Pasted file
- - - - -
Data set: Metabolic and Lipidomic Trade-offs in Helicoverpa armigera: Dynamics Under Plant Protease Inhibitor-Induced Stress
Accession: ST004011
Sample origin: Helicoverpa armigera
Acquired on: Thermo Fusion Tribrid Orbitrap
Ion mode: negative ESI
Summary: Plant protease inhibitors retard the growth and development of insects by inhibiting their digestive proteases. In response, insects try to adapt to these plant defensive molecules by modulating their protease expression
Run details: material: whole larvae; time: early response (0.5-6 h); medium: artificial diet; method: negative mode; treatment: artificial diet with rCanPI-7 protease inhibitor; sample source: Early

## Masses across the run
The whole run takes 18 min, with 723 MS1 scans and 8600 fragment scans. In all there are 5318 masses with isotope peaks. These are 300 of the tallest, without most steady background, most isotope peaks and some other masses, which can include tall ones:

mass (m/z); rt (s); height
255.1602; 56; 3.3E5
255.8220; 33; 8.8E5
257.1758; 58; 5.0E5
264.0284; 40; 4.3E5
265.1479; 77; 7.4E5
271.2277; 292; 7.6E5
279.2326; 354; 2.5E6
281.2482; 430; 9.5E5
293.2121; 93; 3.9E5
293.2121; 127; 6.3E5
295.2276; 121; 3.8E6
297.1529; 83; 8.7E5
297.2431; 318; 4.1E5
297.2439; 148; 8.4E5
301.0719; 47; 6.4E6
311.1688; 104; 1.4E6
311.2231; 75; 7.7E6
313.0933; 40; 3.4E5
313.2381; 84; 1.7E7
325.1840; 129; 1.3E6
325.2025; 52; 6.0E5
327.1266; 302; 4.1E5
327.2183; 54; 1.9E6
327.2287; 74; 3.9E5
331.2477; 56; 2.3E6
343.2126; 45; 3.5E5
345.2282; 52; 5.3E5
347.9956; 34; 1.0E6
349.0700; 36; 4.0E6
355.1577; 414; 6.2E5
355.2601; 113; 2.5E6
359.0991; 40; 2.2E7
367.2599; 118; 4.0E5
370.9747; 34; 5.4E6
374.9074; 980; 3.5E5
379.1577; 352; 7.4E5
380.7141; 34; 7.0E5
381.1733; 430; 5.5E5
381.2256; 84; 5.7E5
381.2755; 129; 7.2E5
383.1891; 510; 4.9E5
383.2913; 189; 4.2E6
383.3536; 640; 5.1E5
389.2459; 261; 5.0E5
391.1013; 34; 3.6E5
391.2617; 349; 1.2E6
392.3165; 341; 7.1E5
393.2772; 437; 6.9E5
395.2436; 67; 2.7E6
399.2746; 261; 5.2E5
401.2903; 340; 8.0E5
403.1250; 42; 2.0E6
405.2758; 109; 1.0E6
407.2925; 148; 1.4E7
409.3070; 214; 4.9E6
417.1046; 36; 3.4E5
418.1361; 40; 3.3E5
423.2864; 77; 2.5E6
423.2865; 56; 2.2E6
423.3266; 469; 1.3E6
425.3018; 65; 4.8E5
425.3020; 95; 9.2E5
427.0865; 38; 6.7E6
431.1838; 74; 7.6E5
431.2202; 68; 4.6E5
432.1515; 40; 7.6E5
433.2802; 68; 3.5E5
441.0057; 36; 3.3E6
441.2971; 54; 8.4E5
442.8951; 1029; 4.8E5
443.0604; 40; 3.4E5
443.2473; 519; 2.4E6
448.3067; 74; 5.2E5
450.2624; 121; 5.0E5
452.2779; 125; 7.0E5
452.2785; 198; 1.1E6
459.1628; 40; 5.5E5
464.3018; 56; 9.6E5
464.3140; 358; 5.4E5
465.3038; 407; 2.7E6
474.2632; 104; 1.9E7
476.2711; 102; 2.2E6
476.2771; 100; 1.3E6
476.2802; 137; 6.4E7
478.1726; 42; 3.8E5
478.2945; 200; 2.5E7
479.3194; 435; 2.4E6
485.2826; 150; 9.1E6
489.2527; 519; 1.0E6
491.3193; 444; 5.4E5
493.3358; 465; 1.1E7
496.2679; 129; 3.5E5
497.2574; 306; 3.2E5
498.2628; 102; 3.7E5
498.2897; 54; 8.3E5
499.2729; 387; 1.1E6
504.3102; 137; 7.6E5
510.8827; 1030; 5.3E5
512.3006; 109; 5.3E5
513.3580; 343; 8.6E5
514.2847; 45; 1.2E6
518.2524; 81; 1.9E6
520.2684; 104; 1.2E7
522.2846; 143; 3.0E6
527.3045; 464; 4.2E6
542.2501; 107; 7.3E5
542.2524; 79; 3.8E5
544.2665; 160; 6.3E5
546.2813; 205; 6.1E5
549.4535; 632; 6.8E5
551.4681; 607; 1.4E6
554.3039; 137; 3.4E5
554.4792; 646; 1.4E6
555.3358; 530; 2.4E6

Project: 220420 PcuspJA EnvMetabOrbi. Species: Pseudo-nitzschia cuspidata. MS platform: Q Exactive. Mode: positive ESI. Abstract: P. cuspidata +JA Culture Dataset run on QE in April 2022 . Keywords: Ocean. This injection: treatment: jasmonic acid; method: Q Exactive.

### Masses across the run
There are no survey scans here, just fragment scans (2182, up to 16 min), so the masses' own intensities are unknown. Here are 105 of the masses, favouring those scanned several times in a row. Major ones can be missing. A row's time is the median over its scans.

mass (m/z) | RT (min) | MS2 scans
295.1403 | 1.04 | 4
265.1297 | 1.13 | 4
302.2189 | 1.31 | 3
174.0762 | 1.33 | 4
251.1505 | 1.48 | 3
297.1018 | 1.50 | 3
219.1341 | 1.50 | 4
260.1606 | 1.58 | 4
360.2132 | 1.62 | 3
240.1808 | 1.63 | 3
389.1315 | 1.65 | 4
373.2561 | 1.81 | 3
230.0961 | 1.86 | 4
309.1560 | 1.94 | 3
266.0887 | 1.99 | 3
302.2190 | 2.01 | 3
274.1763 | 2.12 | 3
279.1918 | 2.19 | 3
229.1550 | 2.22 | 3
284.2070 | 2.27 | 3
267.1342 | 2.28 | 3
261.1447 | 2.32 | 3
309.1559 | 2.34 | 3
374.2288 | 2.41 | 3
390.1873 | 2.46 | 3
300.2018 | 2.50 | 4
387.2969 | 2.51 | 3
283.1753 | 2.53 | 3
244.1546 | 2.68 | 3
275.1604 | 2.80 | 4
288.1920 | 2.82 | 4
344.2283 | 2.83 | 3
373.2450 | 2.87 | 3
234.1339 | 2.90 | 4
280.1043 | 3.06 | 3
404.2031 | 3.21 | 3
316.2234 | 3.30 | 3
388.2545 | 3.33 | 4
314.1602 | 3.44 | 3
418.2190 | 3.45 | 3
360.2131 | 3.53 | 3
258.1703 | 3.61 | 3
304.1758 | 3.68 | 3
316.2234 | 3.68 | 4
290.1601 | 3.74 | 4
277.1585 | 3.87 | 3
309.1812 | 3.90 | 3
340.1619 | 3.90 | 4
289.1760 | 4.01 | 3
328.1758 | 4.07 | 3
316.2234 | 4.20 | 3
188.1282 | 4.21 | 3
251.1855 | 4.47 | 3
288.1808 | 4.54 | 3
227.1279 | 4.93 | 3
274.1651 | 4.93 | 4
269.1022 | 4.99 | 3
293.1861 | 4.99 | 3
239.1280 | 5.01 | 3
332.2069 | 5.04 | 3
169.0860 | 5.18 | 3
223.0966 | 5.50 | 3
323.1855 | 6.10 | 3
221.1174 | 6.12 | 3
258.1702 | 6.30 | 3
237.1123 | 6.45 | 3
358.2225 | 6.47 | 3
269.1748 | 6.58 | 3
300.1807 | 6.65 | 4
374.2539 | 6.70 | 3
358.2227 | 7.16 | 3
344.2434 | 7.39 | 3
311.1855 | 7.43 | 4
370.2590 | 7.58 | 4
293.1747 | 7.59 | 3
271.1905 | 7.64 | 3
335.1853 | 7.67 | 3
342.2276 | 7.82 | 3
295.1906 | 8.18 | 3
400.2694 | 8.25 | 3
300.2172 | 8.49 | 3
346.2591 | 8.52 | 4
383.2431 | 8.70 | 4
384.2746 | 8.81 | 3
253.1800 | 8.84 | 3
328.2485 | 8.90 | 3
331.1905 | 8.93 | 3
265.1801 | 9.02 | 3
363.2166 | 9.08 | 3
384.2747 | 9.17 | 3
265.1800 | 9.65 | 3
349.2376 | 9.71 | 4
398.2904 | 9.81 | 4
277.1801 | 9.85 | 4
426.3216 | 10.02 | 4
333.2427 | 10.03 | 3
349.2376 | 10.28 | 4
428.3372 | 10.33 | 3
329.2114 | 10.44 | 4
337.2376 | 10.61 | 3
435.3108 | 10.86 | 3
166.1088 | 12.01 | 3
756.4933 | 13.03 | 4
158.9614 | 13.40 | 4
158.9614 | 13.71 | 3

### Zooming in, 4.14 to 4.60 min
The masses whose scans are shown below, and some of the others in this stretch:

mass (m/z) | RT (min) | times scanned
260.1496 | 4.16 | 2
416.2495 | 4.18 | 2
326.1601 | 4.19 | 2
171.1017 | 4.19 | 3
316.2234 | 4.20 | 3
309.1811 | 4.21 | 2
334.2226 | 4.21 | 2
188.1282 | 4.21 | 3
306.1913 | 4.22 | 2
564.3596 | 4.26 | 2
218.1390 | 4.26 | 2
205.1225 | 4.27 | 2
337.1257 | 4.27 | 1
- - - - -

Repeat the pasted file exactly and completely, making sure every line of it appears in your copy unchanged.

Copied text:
Data set: Metabolic and Lipidomic Trade-offs in Helicoverpa armigera: Dynamics Under Plant Protease Inhibitor-Induced Stress
Accession: ST004011
Sample origin: Helicoverpa armigera
Acquired on: Thermo Fusion Tribrid Orbitrap
Ion mode: negative ESI
Summary: Plant protease inhibitors retard the growth and development of insects by inhibiting their digestive proteases. In response, insects try to adapt to these plant defensive molecules by modulating their protease expression
Run details: material: whole larvae; time: early response (0.5-6 h); medium: artificial diet; method: negative mode; treatment: artificial diet with rCanPI-7 protease inhibitor; sample source: Early

## Masses across the run
The whole run takes 18 min, with 723 MS1 scans and 8600 fragment scans. In all there are 5318 masses with isotope peaks. These are 300 of the tallest, without most steady background, most isotope peaks and some other masses, which can include tall ones:

mass (m/z); rt (s); height
255.1602; 56; 3.3E5
255.8220; 33; 8.8E5
257.1758; 58; 5.0E5
264.0284; 40; 4.3E5
265.1479; 77; 7.4E5
271.2277; 292; 7.6E5
279.2326; 354; 2.5E6
281.2482; 430; 9.5E5
293.2121; 93; 3.9E5
293.2121; 127; 6.3E5
295.2276; 121; 3.8E6
297.1529; 83; 8.7E5
297.2431; 318; 4.1E5
297.2439; 148; 8.4E5
301.0719; 47; 6.4E6
311.1688; 104; 1.4E6
311.2231; 75; 7.7E6
313.0933; 40; 3.4E5
313.2381; 84; 1.7E7
325.1840; 129; 1.3E6
325.2025; 52; 6.0E5
327.1266; 302; 4.1E5
327.2183; 54; 1.9E6
327.2287; 74; 3.9E5
331.2477; 56; 2.3E6
343.2126; 45; 3.5E5
345.2282; 52; 5.3E5
347.9956; 34; 1.0E6
349.0700; 36; 4.0E6
355.1577; 414; 6.2E5
355.2601; 113; 2.5E6
359.0991; 40; 2.2E7
367.2599; 118; 4.0E5
370.9747; 34; 5.4E6
374.9074; 980; 3.5E5
379.1577; 352; 7.4E5
380.7141; 34; 7.0E5
381.1733; 430; 5.5E5
381.2256; 84; 5.7E5
381.2755; 129; 7.2E5
383.1891; 510; 4.9E5
383.2913; 189; 4.2E6
383.3536; 640; 5.1E5
389.2459; 261; 5.0E5
391.1013; 34; 3.6E5
391.2617; 349; 1.2E6
392.3165; 341; 7.1E5
393.2772; 437; 6.9E5
395.2436; 67; 2.7E6
399.2746; 261; 5.2E5
401.2903; 340; 8.0E5
403.1250; 42; 2.0E6
405.2758; 109; 1.0E6
407.2925; 148; 1.4E7
409.3070; 214; 4.9E6
417.1046; 36; 3.4E5
418.1361; 40; 3.3E5
423.2864; 77; 2.5E6
423.2865; 56; 2.2E6
423.3266; 469; 1.3E6
425.3018; 65; 4.8E5
425.3020; 95; 9.2E5
427.0865; 38; 6.7E6
431.1838; 74; 7.6E5
431.2202; 68; 4.6E5
432.1515; 40; 7.6E5
433.2802; 68; 3.5E5
441.0057; 36; 3.3E6
441.2971; 54; 8.4E5
442.8951; 1029; 4.8E5
443.0604; 40; 3.4E5
443.2473; 519; 2.4E6
448.3067; 74; 5.2E5
450.2624; 121; 5.0E5
452.2779; 125; 7.0E5
452.2785; 198; 1.1E6
459.1628; 40; 5.5E5
464.3018; 56; 9.6E5
464.3140; 358; 5.4E5
465.3038; 407; 2.7E6
474.2632; 104; 1.9E7
476.2711; 102; 2.2E6
476.2771; 100; 1.3E6
476.2802; 137; 6.4E7
478.1726; 42; 3.8E5
478.2945; 200; 2.5E7
479.3194; 435; 2.4E6
485.2826; 150; 9.1E6
489.2527; 519; 1.0E6
491.3193; 444; 5.4E5
493.3358; 465; 1.1E7
496.2679; 129; 3.5E5
497.2574; 306; 3.2E5
498.2628; 102; 3.7E5
498.2897; 54; 8.3E5
499.2729; 387; 1.1E6
504.3102; 137; 7.6E5
510.8827; 1030; 5.3E5
512.3006; 109; 5.3E5
513.3580; 343; 8.6E5
514.2847; 45; 1.2E6
518.2524; 81; 1.9E6
520.2684; 104; 1.2E7
522.2846; 143; 3.0E6
527.3045; 464; 4.2E6
542.2501; 107; 7.3E5
542.2524; 79; 3.8E5
544.2665; 160; 6.3E5
546.2813; 205; 6.1E5
549.4535; 632; 6.8E5
551.4681; 607; 1.4E6
554.3039; 137; 3.4E5
554.4792; 646; 1.4E6
555.3358; 530; 2.4E6

Project: 220420 PcuspJA EnvMetabOrbi. Species: Pseudo-nitzschia cuspidata. MS platform: Q Exactive. Mode: positive ESI. Abstract: P. cuspidata +JA Culture Dataset run on QE in April 2022 . Keywords: Ocean. This injection: treatment: jasmonic acid; method: Q Exactive.

### Masses across the run
There are no survey scans here, just fragment scans (2182, up to 16 min), so the masses' own intensities are unknown. Here are 105 of the masses, favouring those scanned several times in a row. Major ones can be missing. A row's time is the median over its scans.

mass (m/z) | RT (min) | MS2 scans
295.1403 | 1.04 | 4
265.1297 | 1.13 | 4
302.2189 | 1.31 | 3
174.0762 | 1.33 | 4
251.1505 | 1.48 | 3
297.1018 | 1.50 | 3
219.1341 | 1.50 | 4
260.1606 | 1.58 | 4
360.2132 | 1.62 | 3
240.1808 | 1.63 | 3
389.1315 | 1.65 | 4
373.2561 | 1.81 | 3
230.0961 | 1.86 | 4
309.1560 | 1.94 | 3
266.0887 | 1.99 | 3
302.2190 | 2.01 | 3
274.1763 | 2.12 | 3
279.1918 | 2.19 | 3
229.1550 | 2.22 | 3
284.2070 | 2.27 | 3
267.1342 | 2.28 | 3
261.1447 | 2.32 | 3
309.1559 | 2.34 | 3
374.2288 | 2.41 | 3
390.1873 | 2.46 | 3
300.2018 | 2.50 | 4
387.2969 | 2.51 | 3
283.1753 | 2.53 | 3
244.1546 | 2.68 | 3
275.1604 | 2.80 | 4
288.1920 | 2.82 | 4
344.2283 | 2.83 | 3
373.2450 | 2.87 | 3
234.1339 | 2.90 | 4
280.1043 | 3.06 | 3
404.2031 | 3.21 | 3
316.2234 | 3.30 | 3
388.2545 | 3.33 | 4
314.1602 | 3.44 | 3
418.2190 | 3.45 | 3
360.2131 | 3.53 | 3
258.1703 | 3.61 | 3
304.1758 | 3.68 | 3
316.2234 | 3.68 | 4
290.1601 | 3.74 | 4
277.1585 | 3.87 | 3
309.1812 | 3.90 | 3
340.1619 | 3.90 | 4
289.1760 | 4.01 | 3
328.1758 | 4.07 | 3
316.2234 | 4.20 | 3
188.1282 | 4.21 | 3
251.1855 | 4.47 | 3
288.1808 | 4.54 | 3
227.1279 | 4.93 | 3
274.1651 | 4.93 | 4
269.1022 | 4.99 | 3
293.1861 | 4.99 | 3
239.1280 | 5.01 | 3
332.2069 | 5.04 | 3
169.0860 | 5.18 | 3
223.0966 | 5.50 | 3
323.1855 | 6.10 | 3
221.1174 | 6.12 | 3
258.1702 | 6.30 | 3
237.1123 | 6.45 | 3
358.2225 | 6.47 | 3
269.1748 | 6.58 | 3
300.1807 | 6.65 | 4
374.2539 | 6.70 | 3
358.2227 | 7.16 | 3
344.2434 | 7.39 | 3
311.1855 | 7.43 | 4
370.2590 | 7.58 | 4
293.1747 | 7.59 | 3
271.1905 | 7.64 | 3
335.1853 | 7.67 | 3
342.2276 | 7.82 | 3
295.1906 | 8.18 | 3
400.2694 | 8.25 | 3
300.2172 | 8.49 | 3
346.2591 | 8.52 | 4
383.2431 | 8.70 | 4
384.2746 | 8.81 | 3
253.1800 | 8.84 | 3
328.2485 | 8.90 | 3
331.1905 | 8.93 | 3
265.1801 | 9.02 | 3
363.2166 | 9.08 | 3
384.2747 | 9.17 | 3
265.1800 | 9.65 | 3
349.2376 | 9.71 | 4
398.2904 | 9.81 | 4
277.1801 | 9.85 | 4
426.3216 | 10.02 | 4
333.2427 | 10.03 | 3
349.2376 | 10.28 | 4
428.3372 | 10.33 | 3
329.2114 | 10.44 | 4
337.2376 | 10.61 | 3
435.3108 | 10.86 | 3
166.1088 | 12.01 | 3
756.4933 | 13.03 | 4
158.9614 | 13.40 | 4
158.9614 | 13.71 | 3

### Zooming in, 4.14 to 4.60 min
The masses whose scans are shown below, and some of the others in this stretch:

mass (m/z) | RT (min) | times scanned
260.1496 | 4.16 | 2
416.2495 | 4.18 | 2
326.1601 | 4.19 | 2
171.1017 | 4.19 | 3
316.2234 | 4.20 | 3
309.1811 | 4.21 | 2
334.2226 | 4.21 | 2
188.1282 | 4.21 | 3
306.1913 | 4.22 | 2
564.3596 | 4.26 | 2
218.1390 | 4.26 | 2
205.1225 | 4.27 | 2
337.1257 | 4.27 | 1